Acute myocardial infarction—Part IIBMJ 2002; 324 doi: https://doi.org/10.1136/bmj.324.7343.963 (Published 20 April 2002) Cite this as: BMJ 2002;324:963
- June Edhouse,
- William J Brady,
- Francis Morris
This article describes the association of bundle branch block with acute myocardial infarction and the differential diagnosis of ST segment elevation.
Bundle branch block
Acute myocardial infarction in the presence of bundle branch block carries a much worse prognosis than acute myocardial infarction with normal ventricular conduction. This is true both for patients whose bundle branch block precedes the infarction and for those in whom bundle branch block develops as a result of the acute event. Thrombolytic treatment produces dramatic reductions in mortality in these patients, and the greatest benefits are seen in those treated early. It is therefore essential that the electrocardiographic identification of acute myocardial infarction in patients with bundle branch block is both timely and accurate.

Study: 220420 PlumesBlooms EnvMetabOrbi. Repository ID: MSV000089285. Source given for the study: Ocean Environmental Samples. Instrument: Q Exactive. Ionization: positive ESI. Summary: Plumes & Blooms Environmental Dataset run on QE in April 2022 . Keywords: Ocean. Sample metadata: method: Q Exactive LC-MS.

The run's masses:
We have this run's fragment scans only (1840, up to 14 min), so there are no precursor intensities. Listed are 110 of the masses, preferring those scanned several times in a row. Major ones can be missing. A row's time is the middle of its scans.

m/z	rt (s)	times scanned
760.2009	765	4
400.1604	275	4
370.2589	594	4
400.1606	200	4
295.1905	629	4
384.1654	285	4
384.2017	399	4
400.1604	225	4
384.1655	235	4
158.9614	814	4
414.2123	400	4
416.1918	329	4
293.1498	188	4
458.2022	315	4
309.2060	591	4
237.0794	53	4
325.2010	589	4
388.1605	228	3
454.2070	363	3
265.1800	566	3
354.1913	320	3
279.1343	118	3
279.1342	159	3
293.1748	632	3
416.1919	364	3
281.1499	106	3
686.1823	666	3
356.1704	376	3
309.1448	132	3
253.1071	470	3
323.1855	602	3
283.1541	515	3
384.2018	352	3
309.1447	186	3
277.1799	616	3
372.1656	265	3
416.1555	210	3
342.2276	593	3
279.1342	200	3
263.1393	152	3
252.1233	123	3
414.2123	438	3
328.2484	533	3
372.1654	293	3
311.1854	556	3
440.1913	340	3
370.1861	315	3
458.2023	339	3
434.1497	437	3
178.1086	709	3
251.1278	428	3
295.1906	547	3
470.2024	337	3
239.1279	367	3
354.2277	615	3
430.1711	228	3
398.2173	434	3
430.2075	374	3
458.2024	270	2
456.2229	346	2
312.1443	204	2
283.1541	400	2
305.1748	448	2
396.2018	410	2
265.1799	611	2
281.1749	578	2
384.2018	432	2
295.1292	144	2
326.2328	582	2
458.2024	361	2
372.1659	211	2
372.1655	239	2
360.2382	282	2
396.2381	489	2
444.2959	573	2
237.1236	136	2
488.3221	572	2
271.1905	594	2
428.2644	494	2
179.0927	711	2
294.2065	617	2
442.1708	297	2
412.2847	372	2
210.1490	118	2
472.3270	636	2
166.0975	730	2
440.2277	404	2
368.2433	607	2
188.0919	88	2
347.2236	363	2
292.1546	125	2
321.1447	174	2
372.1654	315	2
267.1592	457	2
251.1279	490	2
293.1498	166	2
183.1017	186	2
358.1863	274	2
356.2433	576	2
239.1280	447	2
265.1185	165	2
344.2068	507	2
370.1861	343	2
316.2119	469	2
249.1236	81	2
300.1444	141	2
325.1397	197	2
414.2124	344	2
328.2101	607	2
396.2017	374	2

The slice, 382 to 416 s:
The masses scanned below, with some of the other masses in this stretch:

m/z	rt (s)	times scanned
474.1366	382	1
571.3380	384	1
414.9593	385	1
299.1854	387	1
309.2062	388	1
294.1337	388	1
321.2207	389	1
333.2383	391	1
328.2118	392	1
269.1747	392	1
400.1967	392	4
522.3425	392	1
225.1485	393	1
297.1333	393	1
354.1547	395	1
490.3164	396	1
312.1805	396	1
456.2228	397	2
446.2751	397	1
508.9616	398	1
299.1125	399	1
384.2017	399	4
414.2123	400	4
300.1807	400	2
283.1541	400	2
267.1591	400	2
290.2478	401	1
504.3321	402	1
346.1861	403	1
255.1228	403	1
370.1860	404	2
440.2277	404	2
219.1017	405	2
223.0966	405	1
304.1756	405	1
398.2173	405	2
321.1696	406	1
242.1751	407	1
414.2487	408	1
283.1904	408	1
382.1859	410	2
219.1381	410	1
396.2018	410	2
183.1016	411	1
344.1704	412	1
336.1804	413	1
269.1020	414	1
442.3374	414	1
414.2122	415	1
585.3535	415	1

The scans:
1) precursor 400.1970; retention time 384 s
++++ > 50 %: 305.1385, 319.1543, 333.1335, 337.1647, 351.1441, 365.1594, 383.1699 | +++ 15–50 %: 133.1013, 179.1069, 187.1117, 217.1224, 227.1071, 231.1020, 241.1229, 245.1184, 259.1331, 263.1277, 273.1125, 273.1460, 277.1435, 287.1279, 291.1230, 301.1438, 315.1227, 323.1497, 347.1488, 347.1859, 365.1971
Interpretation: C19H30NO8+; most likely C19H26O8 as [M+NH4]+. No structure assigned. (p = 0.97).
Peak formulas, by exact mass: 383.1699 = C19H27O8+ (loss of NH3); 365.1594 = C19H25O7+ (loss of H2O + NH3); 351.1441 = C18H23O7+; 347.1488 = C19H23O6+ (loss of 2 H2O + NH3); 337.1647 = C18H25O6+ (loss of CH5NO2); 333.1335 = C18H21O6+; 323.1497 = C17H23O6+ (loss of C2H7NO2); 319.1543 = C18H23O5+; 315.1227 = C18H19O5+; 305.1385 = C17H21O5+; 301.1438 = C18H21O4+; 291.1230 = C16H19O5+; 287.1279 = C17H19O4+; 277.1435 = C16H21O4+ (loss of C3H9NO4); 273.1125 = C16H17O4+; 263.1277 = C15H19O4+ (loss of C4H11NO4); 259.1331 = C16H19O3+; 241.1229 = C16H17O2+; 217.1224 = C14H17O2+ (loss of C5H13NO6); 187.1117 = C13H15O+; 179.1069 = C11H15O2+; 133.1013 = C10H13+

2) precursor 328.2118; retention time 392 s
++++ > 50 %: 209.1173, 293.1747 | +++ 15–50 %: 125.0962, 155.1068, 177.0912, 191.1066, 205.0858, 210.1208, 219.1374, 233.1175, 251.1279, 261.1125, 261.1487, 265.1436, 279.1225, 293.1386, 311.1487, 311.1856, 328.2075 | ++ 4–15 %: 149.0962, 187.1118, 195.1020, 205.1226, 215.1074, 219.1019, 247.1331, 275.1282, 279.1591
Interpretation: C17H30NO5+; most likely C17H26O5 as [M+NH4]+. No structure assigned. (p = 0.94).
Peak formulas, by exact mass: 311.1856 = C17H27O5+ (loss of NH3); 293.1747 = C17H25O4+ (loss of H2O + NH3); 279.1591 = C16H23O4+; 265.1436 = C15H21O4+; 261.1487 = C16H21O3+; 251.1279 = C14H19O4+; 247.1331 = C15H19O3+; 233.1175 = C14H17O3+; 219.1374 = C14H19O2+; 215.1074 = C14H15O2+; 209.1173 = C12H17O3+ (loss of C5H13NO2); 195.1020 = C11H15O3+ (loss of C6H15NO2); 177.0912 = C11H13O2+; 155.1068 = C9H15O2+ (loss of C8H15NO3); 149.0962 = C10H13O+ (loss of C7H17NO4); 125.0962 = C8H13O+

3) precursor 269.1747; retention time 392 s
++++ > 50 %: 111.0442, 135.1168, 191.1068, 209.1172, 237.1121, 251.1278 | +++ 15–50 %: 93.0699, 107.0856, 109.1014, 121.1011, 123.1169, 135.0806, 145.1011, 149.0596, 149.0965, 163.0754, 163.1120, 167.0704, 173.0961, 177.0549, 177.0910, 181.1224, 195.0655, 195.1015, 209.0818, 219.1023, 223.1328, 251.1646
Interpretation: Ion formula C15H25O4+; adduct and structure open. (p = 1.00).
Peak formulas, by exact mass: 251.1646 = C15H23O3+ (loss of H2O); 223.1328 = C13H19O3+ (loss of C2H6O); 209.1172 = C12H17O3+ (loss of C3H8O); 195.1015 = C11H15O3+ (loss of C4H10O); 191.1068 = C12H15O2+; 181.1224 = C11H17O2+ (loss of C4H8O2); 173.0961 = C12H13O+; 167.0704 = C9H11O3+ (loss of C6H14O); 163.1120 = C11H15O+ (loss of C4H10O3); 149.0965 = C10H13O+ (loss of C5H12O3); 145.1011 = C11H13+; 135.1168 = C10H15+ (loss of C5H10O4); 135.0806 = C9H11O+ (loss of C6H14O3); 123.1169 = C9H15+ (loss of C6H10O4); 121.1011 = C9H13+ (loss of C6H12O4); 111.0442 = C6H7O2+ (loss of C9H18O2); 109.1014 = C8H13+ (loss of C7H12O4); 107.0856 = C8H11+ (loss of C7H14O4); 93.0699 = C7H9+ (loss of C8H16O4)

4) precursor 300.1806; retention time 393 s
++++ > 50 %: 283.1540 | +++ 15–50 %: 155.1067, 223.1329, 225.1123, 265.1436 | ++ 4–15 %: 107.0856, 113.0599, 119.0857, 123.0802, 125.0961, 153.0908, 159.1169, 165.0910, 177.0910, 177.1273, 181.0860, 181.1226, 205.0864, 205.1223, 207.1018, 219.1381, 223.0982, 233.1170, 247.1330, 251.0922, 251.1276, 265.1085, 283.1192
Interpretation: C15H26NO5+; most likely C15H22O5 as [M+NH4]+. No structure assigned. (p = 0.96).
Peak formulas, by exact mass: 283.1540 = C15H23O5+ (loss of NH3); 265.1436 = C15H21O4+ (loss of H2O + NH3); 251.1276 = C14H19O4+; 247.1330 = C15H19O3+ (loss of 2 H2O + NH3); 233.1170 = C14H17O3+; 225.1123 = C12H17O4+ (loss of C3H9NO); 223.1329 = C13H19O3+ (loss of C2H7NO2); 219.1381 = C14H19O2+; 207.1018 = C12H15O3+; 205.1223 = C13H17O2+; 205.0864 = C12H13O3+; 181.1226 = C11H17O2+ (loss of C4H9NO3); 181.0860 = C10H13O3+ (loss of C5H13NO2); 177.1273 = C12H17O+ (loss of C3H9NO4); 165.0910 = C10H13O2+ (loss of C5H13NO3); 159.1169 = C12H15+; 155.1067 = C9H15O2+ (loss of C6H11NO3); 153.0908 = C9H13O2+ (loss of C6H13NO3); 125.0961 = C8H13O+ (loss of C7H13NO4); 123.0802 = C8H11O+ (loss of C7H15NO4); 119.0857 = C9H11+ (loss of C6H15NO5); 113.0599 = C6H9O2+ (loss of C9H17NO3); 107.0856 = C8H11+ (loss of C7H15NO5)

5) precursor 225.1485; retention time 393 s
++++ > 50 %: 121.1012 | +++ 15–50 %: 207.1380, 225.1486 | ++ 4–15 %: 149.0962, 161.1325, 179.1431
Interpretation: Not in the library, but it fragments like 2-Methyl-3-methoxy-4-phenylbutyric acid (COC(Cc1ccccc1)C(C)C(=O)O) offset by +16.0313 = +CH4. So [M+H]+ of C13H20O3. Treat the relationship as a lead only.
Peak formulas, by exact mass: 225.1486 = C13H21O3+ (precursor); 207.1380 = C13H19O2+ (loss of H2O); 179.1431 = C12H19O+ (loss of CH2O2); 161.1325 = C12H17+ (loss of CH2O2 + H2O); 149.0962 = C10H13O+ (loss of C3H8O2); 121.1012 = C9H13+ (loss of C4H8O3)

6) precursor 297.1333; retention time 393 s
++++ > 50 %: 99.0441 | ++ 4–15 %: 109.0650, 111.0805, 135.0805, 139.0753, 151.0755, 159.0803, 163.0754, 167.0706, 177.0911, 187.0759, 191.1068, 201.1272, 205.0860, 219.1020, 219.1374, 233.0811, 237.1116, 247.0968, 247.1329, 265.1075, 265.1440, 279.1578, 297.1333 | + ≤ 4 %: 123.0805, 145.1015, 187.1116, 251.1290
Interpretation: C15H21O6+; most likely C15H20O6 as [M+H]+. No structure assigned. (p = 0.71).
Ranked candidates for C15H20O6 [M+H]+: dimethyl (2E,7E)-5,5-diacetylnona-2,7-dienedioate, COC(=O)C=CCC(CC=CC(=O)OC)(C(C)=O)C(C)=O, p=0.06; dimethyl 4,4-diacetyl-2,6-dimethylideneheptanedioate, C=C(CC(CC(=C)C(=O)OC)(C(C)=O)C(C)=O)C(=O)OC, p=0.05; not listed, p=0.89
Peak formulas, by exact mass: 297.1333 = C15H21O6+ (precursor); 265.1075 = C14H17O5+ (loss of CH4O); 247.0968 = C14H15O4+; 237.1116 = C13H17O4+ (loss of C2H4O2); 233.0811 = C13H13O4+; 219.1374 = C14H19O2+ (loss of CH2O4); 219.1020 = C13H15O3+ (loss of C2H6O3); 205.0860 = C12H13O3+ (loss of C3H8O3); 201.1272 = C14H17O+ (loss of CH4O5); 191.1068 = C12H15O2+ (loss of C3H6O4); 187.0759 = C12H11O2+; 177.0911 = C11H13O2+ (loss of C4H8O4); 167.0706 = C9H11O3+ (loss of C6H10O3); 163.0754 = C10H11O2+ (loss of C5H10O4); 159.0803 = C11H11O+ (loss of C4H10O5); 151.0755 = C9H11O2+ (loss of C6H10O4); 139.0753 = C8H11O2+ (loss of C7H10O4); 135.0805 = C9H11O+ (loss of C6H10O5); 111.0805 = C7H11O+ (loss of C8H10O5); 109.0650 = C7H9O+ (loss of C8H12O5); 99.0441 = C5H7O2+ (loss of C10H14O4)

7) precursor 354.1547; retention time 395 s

Left bundle branch block
Left bundle branch block is most commonly seen in patients with coronary artery disease, hypertension, or dilated cardiomyopathy. The left bundle branch usually receives blood from the left anterior descending branch of the left coronary artery and from the right coronary artery. When new left bundle branch block occurs in the context of an acute myocardial infarction the infarct is usually anterior and mortality is extremely high.
The electrocardiographic changes of acute myocardial infarction can be difficult to recognise when left bundle branch block is present, and many of the conventional diagnostic criteria are not applicable.
Abnormal ventricular depolarisation in left bundle branch block leads to secondary alteration in the recovery process (see …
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